• I guess I\\\'m heartless November 5, 2011 (11:44 pm)

    “However, Ms. Kohlhaas and those of her mindset want it redeveloped only in the ways they see fit.”

    That’s funny, you should see the amount of signatures I’ve collected in the neighborhood that are of her mindset! I could have gotten more but my Spanish is terrible, and I don’t speak Somali/Arabic, Cambodian, Thai, nor Philipino.

  • Delridge Res November 6, 2011 (1:56 am)

    TR aka WSB, I’m not sure what rules I have broken in my post as I am not accusing or defaming you or the WSB. I am only reporting what is perceived by many people both in the community and within City of Seattle political circles.

    Given the perception and reality that contemporary journalistic ethics are justifiably diminished at all levels, questioning the intent and position of information is a natural position for any sensible person to make. Before one even reads an article or gains information from any news source, blog, magazine, tv news and the like the information should be viewed with caution.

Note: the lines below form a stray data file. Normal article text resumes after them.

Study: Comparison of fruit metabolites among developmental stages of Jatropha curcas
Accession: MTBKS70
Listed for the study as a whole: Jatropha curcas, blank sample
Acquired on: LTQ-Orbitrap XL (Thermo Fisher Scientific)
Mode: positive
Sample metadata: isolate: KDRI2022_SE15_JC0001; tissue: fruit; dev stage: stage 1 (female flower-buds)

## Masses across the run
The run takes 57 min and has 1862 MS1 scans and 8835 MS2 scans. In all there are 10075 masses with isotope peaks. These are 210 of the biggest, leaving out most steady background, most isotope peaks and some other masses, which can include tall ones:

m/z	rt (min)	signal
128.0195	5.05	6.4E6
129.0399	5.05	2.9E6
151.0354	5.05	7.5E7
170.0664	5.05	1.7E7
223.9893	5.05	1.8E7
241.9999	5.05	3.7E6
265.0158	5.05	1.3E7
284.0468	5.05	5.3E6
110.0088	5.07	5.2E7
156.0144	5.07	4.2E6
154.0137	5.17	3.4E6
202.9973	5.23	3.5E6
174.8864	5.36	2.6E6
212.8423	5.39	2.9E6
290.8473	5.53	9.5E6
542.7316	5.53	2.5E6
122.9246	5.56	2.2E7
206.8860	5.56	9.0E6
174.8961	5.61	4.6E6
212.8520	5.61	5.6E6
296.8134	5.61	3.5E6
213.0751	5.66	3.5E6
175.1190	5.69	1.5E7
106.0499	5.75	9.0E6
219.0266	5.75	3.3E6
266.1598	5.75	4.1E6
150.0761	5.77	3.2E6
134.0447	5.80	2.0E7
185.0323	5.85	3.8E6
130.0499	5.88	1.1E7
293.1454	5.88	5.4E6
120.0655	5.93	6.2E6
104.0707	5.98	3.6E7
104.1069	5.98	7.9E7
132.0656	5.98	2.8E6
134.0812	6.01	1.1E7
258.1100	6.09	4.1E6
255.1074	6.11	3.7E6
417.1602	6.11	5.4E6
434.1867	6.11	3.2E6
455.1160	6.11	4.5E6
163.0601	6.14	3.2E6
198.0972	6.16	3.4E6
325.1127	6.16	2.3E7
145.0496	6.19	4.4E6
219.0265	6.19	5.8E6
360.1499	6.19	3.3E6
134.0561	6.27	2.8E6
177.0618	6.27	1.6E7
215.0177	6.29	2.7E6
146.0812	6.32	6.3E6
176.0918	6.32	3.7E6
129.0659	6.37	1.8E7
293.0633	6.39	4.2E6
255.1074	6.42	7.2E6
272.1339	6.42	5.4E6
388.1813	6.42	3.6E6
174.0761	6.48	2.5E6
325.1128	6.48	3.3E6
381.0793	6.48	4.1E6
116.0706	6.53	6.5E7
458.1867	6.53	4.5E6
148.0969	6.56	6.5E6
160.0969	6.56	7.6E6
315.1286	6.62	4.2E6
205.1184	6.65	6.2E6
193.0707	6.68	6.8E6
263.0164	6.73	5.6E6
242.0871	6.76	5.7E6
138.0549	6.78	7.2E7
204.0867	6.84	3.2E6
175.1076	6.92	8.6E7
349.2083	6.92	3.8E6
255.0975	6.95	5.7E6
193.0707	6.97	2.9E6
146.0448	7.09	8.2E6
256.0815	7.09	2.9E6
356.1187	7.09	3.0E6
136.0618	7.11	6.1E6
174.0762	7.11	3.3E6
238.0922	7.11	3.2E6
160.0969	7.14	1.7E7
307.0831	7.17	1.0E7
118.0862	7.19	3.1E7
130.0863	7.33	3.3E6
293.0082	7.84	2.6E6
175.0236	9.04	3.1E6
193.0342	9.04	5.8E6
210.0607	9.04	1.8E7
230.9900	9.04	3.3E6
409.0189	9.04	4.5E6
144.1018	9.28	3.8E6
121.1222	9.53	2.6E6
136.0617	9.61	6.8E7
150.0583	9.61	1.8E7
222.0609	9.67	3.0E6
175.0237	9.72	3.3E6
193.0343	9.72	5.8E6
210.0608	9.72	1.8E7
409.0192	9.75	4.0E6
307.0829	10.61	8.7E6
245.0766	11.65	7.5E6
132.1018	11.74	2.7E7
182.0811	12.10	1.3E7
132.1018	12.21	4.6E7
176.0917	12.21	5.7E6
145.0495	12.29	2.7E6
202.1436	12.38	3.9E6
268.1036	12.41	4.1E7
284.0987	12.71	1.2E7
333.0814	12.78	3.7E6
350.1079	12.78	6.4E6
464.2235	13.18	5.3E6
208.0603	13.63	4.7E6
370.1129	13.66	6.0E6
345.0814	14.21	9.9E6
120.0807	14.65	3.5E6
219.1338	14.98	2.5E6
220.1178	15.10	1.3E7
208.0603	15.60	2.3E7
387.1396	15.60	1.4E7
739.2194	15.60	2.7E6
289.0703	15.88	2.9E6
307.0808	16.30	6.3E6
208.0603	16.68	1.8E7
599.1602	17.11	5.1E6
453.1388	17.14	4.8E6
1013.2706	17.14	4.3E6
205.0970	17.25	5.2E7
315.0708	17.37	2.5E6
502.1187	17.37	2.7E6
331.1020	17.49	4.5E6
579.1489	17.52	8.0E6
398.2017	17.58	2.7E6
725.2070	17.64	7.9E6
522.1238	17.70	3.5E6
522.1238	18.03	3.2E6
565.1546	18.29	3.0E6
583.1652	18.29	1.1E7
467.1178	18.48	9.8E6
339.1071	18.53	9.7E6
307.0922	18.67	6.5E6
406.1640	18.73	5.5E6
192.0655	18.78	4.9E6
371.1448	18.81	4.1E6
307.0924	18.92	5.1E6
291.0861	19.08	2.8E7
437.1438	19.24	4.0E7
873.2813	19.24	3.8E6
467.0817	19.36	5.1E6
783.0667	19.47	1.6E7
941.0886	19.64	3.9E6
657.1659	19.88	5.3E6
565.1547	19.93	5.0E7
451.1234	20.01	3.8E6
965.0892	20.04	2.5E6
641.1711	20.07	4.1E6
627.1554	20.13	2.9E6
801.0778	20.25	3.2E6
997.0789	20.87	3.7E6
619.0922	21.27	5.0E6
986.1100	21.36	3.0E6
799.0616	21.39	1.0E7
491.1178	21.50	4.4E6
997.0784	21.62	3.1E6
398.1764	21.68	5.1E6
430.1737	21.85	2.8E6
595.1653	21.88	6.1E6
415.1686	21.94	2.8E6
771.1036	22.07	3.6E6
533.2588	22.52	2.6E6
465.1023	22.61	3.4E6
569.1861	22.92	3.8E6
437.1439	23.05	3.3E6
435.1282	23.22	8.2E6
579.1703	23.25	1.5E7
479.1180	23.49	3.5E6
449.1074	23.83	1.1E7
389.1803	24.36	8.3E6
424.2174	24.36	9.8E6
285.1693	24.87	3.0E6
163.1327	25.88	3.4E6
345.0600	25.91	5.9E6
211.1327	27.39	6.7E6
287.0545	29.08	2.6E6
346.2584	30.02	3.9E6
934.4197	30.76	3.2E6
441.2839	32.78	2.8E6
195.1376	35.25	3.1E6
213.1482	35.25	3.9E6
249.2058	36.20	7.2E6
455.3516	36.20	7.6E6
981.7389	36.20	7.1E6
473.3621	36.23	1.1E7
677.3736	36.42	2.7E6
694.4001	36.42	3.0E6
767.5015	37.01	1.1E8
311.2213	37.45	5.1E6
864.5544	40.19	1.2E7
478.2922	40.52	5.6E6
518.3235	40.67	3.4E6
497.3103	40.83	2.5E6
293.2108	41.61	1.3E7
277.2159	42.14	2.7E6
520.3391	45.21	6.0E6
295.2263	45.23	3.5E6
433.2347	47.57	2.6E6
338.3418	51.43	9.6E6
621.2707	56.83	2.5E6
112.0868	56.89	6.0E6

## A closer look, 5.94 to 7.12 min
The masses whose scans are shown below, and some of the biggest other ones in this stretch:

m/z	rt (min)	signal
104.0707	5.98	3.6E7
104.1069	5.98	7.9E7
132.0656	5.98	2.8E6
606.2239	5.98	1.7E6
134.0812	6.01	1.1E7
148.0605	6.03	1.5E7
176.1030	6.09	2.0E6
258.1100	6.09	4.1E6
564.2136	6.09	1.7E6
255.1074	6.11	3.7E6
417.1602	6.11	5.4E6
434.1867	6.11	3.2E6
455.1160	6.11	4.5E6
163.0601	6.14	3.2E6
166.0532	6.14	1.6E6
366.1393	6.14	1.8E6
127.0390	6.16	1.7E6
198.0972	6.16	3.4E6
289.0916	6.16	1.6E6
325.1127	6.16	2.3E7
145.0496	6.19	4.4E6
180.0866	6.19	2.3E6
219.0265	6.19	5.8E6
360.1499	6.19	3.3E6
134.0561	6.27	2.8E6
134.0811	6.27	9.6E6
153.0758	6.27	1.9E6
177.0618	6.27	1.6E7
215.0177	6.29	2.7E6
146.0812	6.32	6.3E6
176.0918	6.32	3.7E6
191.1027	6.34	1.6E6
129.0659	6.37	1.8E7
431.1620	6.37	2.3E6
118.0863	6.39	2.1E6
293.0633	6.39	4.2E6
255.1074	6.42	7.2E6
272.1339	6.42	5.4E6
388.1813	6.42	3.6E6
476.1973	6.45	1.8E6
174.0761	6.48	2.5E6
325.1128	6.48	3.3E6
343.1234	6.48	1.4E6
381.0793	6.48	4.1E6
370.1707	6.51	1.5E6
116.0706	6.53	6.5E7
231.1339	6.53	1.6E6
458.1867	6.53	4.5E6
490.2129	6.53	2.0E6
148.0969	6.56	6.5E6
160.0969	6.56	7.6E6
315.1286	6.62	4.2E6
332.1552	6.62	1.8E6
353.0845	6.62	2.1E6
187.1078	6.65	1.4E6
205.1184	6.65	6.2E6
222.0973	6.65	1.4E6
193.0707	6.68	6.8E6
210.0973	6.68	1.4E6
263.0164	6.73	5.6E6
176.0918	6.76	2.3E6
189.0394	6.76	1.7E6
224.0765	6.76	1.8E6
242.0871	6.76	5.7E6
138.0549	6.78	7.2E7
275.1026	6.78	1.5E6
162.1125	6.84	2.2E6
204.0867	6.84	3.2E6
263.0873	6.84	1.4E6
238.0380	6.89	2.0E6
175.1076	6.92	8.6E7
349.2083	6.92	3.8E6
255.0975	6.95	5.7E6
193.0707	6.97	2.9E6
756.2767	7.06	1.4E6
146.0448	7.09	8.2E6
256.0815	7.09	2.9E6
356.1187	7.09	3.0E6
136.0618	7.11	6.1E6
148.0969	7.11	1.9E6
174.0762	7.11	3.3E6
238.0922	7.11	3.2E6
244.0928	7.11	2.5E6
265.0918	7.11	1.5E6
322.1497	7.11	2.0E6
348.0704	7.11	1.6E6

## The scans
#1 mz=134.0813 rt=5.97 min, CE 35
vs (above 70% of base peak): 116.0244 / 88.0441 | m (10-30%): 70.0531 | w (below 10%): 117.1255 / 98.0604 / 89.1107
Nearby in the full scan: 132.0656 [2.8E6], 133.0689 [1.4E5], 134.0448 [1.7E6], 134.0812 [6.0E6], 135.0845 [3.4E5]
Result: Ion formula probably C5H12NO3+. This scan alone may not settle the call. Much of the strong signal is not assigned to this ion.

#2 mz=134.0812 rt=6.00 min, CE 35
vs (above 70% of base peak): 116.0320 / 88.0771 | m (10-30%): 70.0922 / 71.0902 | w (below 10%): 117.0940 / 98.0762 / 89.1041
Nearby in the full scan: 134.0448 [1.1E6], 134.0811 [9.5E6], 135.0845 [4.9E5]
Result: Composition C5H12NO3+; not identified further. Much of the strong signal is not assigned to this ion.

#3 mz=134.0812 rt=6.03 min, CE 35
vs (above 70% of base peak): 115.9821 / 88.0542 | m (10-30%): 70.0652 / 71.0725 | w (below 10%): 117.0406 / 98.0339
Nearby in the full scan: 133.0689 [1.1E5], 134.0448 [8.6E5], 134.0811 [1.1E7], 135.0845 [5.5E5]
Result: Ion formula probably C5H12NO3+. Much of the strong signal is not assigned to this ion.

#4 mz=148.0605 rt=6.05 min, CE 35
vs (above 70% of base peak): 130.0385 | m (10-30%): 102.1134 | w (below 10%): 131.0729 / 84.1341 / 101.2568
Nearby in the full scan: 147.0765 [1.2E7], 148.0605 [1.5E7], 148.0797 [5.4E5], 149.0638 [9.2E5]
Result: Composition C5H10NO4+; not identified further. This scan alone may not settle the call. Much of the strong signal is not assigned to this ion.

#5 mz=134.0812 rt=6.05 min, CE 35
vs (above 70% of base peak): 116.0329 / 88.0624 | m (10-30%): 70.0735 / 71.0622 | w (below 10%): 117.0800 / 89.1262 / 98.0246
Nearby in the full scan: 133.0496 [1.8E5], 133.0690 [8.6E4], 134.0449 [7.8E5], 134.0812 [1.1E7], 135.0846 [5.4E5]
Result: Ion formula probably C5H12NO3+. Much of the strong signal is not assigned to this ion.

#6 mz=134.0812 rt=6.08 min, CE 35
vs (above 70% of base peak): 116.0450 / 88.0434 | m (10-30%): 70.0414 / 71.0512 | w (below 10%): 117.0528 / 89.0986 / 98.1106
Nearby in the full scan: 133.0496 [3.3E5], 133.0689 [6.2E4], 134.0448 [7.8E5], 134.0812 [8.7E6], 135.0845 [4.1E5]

To make matters worse, by even accepting contributions of information, photos, articles, or anything other than a direct quote from someone in the position Ms. Kohlhaas has on the NDNC, the journalistic ethics of the WSB are compromised to some extent even if ever so slightly. That is the price you pay for taking such information from everyone.

    While I commend your noted stand on ethics and I do hope them to be so intact, I am afraid the reality of journalism throughout your industry has created the need to view all news and information from this pessimistic view. This should be the case whether one is reading the WSB, the NYT, Washington Post, or KIRO News.

    Also, before Ms. Kohlhaas accuses me of being associated with this project or the City of Seattle I will state unequivocally I am neither.

    • WSB November 6, 2011 (2:40 am)

      Now it’s the entire West Seattle community plus “City of Seattle political circles” who think we are scruples-challenged? I thought we were only known (and vaguely at that) in the latter because we’re among the last people standing who bother reading such fun documents as “budget green sheets” and “City Council agendas” in a desperate attempt to give readers a heads-up that something’s up for consideration that MIGHT interest them. But I digress.